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Pacific Remains Locked In Three-Year-Old Pattern: No El Nino Yet, But One Due Soon

The new satellite image shows a pulse of warm water traveling toward South America, a reminder that another El Nino is due in the next year or so. El Ninos generally return every two to seven years; the last one occurred in 1997.
Pasadena - June 21, 2001
While change may be on the way, the Pacific is still dominated by the strong, larger-than-El Nino/La Nina pattern called the Pacific Decadal Oscillation (PDO), according to the latest data from the U.S.-French TOPEX/Poseidon satellite mission, managed by NASA's Jet Propulsion Laboratory, Pasadena, Calif.

The PDO is a long-term ocean temperature fluctuation of the Pacific Ocean that waxes and wanes approximately every 10 to 20 years. "This continuing PDO pattern of the past three years signals more of the unusually dry conditions that have afflicted the North American west coast," said JPL oceanographer Dr. William Patzert.

The new satellite image shows a pulse of warm water traveling toward South America, a reminder that another El Nino is due in the next year or so. El Ninos generally return every two to seven years; the last one occurred in 1997.

This equatorial, eastward-traveling Kelvin wave (a bulge of warm water) is headed toward South America at about 140 degrees West longitude. In late July, when this wave arrives at the west coast of South America, there should be a modest warming of the eastern Pacific.

Kelvin waves, often seen before an El Nino develops, are triggered by westerly wind bursts (i.e., winds blowing in the opposite direction from the normal easterly trade winds) in the western Pacific. Also, the strength of El Nino's next appearance could depend on how much the PDO dominates ocean circulation and temperature patterns over the next few years.

The data were taken during a 10-day collection cycle ending June 11, 2001. They show that the near-equatorial ocean has slowly warmed in the past year and sea levels and sea- surface temperatures are near normal.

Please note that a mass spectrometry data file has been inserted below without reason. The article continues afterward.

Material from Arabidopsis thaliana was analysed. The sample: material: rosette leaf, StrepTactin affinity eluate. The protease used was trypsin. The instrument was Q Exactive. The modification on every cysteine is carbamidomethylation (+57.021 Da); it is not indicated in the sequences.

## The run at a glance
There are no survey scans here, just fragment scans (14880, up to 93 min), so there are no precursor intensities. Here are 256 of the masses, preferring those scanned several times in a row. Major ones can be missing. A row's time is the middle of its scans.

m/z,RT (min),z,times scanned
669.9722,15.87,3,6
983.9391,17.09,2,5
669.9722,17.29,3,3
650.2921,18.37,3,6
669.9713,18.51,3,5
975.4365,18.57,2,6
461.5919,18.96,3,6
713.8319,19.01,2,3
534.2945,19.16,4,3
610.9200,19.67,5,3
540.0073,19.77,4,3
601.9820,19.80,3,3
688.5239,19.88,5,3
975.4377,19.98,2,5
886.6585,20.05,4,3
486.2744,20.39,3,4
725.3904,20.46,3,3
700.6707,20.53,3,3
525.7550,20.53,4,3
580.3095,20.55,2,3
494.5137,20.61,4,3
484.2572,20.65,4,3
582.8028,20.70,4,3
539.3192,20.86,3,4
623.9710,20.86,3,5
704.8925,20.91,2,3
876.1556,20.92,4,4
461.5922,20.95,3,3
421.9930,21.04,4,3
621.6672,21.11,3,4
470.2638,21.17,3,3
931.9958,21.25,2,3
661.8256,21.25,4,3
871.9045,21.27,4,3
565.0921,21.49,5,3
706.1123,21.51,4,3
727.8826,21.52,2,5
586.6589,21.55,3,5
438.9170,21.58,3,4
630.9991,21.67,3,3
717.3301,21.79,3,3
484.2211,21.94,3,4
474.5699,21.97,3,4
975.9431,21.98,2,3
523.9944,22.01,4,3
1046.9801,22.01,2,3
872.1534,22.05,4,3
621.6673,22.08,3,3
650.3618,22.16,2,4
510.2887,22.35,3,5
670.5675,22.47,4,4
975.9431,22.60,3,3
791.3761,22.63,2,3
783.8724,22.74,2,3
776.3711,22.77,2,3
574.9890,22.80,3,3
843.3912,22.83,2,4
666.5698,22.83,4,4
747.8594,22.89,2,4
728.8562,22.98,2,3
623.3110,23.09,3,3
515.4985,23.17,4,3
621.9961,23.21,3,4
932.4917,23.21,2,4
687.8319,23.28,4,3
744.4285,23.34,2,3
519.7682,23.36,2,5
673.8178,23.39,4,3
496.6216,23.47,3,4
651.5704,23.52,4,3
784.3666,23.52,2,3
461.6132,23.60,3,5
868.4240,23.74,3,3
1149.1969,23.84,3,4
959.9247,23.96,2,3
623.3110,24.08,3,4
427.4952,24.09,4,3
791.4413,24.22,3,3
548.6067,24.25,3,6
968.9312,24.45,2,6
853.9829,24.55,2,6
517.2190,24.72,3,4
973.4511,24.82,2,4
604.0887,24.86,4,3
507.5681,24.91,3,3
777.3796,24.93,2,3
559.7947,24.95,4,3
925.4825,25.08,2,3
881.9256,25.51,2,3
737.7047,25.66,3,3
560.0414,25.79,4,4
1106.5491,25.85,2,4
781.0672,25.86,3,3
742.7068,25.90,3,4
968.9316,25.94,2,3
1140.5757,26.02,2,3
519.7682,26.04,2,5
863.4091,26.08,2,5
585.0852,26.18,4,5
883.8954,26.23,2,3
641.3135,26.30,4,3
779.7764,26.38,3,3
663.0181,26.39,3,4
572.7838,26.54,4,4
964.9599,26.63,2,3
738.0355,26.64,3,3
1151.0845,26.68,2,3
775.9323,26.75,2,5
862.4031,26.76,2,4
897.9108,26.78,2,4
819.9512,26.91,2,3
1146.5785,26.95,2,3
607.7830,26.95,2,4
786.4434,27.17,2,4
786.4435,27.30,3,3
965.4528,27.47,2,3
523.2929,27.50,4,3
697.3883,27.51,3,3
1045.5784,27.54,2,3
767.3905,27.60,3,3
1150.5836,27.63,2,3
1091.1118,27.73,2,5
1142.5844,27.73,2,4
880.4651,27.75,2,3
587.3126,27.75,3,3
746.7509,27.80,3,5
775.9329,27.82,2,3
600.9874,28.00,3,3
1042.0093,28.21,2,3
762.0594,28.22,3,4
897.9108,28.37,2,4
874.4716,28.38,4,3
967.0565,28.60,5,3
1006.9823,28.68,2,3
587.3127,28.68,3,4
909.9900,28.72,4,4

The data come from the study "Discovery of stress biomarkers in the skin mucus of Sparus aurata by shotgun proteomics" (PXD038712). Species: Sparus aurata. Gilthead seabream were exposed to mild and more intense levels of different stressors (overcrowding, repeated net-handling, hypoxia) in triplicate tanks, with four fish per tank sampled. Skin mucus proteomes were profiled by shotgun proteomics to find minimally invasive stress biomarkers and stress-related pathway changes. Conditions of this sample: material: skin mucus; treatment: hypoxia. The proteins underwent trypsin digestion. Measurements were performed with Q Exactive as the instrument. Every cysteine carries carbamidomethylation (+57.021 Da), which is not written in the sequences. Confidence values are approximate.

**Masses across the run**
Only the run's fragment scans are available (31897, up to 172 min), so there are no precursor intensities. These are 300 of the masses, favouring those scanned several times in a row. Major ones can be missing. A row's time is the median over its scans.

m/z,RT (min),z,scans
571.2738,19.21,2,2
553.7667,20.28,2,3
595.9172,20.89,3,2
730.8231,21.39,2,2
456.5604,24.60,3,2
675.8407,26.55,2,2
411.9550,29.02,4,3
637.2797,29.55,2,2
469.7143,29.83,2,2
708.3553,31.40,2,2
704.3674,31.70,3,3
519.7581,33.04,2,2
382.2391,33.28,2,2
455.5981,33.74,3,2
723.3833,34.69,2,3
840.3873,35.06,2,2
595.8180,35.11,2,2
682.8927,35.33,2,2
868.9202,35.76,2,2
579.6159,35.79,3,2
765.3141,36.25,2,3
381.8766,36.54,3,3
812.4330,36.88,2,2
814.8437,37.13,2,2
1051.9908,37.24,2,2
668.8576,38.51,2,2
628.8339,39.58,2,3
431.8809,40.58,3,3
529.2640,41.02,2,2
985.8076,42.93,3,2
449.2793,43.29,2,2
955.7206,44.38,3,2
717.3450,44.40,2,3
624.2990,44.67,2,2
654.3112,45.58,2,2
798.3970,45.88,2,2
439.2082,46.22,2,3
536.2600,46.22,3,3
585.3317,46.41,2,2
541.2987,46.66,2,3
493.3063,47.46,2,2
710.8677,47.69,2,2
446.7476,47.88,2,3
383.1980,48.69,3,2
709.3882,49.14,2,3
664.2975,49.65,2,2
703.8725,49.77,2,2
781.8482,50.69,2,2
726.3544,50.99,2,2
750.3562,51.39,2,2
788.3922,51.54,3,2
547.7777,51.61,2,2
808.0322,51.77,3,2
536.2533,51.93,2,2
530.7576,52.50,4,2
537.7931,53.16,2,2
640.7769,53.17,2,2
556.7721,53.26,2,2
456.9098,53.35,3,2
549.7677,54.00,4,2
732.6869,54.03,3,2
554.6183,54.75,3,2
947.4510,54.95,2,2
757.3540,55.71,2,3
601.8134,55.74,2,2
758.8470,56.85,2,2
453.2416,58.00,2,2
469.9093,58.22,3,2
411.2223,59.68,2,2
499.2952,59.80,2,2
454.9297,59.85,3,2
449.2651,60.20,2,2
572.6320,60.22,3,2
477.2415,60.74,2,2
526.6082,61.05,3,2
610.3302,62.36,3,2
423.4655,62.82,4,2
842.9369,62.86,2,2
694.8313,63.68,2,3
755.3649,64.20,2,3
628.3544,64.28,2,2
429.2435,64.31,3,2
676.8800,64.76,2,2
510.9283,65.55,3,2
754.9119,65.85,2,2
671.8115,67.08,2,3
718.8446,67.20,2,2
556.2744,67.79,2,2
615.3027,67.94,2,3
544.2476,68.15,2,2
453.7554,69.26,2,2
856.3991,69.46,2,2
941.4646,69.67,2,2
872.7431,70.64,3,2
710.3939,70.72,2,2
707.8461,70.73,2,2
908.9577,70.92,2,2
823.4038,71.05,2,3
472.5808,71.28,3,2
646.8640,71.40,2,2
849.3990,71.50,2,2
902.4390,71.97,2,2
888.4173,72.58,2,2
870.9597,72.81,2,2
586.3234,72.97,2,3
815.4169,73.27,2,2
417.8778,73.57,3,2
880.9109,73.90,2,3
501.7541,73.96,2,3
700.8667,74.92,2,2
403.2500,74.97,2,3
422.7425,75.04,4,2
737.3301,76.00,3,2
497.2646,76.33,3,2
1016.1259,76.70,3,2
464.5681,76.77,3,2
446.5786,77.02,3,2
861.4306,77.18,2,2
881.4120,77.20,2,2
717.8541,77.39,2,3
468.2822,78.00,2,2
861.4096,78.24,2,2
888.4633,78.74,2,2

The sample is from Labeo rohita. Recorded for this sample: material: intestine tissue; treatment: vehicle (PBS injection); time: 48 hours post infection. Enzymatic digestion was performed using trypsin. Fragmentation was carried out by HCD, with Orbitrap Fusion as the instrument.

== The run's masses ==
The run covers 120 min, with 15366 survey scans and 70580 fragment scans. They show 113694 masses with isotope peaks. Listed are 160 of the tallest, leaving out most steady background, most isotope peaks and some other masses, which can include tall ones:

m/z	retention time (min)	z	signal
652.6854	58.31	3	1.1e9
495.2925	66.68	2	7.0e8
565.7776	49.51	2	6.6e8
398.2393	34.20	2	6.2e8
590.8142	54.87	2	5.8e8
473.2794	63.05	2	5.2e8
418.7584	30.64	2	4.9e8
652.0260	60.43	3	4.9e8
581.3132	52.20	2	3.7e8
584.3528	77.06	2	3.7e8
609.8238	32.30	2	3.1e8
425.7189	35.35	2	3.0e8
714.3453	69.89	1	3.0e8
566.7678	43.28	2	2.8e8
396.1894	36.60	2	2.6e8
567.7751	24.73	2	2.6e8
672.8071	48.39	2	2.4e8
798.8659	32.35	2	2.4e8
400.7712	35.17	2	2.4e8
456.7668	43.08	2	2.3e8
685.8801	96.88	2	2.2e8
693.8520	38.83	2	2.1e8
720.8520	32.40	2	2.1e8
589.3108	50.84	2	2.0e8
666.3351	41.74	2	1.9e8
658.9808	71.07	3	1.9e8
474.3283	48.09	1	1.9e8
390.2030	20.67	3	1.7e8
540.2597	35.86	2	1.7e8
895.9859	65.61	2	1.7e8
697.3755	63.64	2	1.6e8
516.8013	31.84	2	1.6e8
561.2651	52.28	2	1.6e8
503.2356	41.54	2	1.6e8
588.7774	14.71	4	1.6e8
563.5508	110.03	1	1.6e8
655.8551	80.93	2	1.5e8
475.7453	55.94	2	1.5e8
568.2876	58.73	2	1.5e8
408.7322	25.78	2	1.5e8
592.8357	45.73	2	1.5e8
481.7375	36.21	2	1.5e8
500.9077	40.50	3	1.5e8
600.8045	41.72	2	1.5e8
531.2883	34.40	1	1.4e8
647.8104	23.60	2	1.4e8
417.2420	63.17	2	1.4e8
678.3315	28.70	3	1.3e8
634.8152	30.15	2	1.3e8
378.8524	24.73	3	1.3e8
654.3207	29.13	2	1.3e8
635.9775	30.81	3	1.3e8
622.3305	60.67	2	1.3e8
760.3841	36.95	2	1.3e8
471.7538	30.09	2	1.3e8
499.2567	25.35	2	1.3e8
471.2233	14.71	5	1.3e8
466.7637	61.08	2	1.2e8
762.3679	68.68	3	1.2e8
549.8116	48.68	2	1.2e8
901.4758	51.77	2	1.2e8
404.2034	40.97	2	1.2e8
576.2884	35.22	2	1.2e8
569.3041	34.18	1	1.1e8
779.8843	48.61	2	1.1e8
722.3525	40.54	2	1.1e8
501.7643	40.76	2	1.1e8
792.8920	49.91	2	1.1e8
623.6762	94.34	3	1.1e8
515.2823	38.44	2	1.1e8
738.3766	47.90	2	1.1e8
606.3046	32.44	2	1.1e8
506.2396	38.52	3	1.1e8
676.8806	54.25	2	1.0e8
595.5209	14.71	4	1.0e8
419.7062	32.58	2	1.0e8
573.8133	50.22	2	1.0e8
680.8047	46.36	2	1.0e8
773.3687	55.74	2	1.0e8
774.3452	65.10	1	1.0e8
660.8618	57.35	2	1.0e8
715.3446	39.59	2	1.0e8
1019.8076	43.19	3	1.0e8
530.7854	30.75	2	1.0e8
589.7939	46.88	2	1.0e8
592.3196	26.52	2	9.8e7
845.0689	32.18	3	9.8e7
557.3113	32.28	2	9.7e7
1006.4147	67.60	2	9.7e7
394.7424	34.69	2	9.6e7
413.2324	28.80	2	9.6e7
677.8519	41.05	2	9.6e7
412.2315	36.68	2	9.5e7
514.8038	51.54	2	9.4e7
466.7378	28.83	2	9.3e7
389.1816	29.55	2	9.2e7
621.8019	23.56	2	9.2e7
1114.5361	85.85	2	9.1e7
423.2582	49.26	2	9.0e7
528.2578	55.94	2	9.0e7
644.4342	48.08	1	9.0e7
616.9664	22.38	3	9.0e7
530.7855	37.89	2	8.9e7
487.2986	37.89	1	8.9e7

Above-normal sea- surface heights and warmer ocean temperatures (indicated by the red and white areas) still blanket the far-western tropical Pacific and much of the north and south mid- Pacific.

Red areas are about 10 centimeters (4 inches) above normal; white areas show the sea-surface height is between 14 and 32 centimeters (6 to 13 inches) above normal.

In the Western Pacific, the build-up of heat, first noted by TOPEX/Poseidon oceanographers more than two years ago, has outlasted the La Nina of the past few years.

This warmth contrasts with the Bering Sea, Gulf of Alaska and U.S. West Coast where lower-than-normal sea surface levels and cool ocean temperatures continue (indicated by blue areas).

The blue areas are between 5 and 13 centimeters (2 and 5 inches) below normal, whereas the purple areas range from 14 to18 centimeters (6 to 7 inches) below normal. For now, these latest TOPEX/Poseidon data show that the entire Pacific basin continues to be dominated by the strong and stable PDO's characteristic warm horseshoe and cool wedge pattern.

Most recent National Oceanic and Atmospheric Administration (NOAA) sea-surface temperature data also clearly illustrate the persistence of this basin-wide pattern as shown here.

"Given the three-year persistence of the PDO pattern, there will be a tendency to produce impacts similar to the past two summers with continuing drought and heat in the West," said Patzert.

"In some parts of the West, this long- lasting drought has created considerable pain. In the Pacific Northwest, water supplies are dangerously low and temperatures should be up, which will exacerbate the energy crisis and, like the summer of 2000, we are set up for a very busy summer and fall fire season," said Patzert.

"Warm oceanic patterns in the North Pacific and tropical Atlantic suggest a more-active-than-normal hurricane season for the U.S. East and Gulf Coasts. The only good news in this is that the Gulf Coast and Florida could sure use the rainfall, but the danger is that it could come as the recent costly and painful deluge of tropical storm Allison," said Patzert.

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Finding El Nino's Trigger Event
Washington - Feb. 5, 2001
Just as a spark can grow into a fire, so small departures of winds from the normal seasonal cycle in the far western equatorial Pacific can trigger a full-blown El Nino. Writing in the February 15 issue of the journal Geophysical Research Letters, Prof. Allan J. Clarke and Research Associate Stephen Van Gorder of Florida State University describe the model they have developed to predict El Nino using this trigger.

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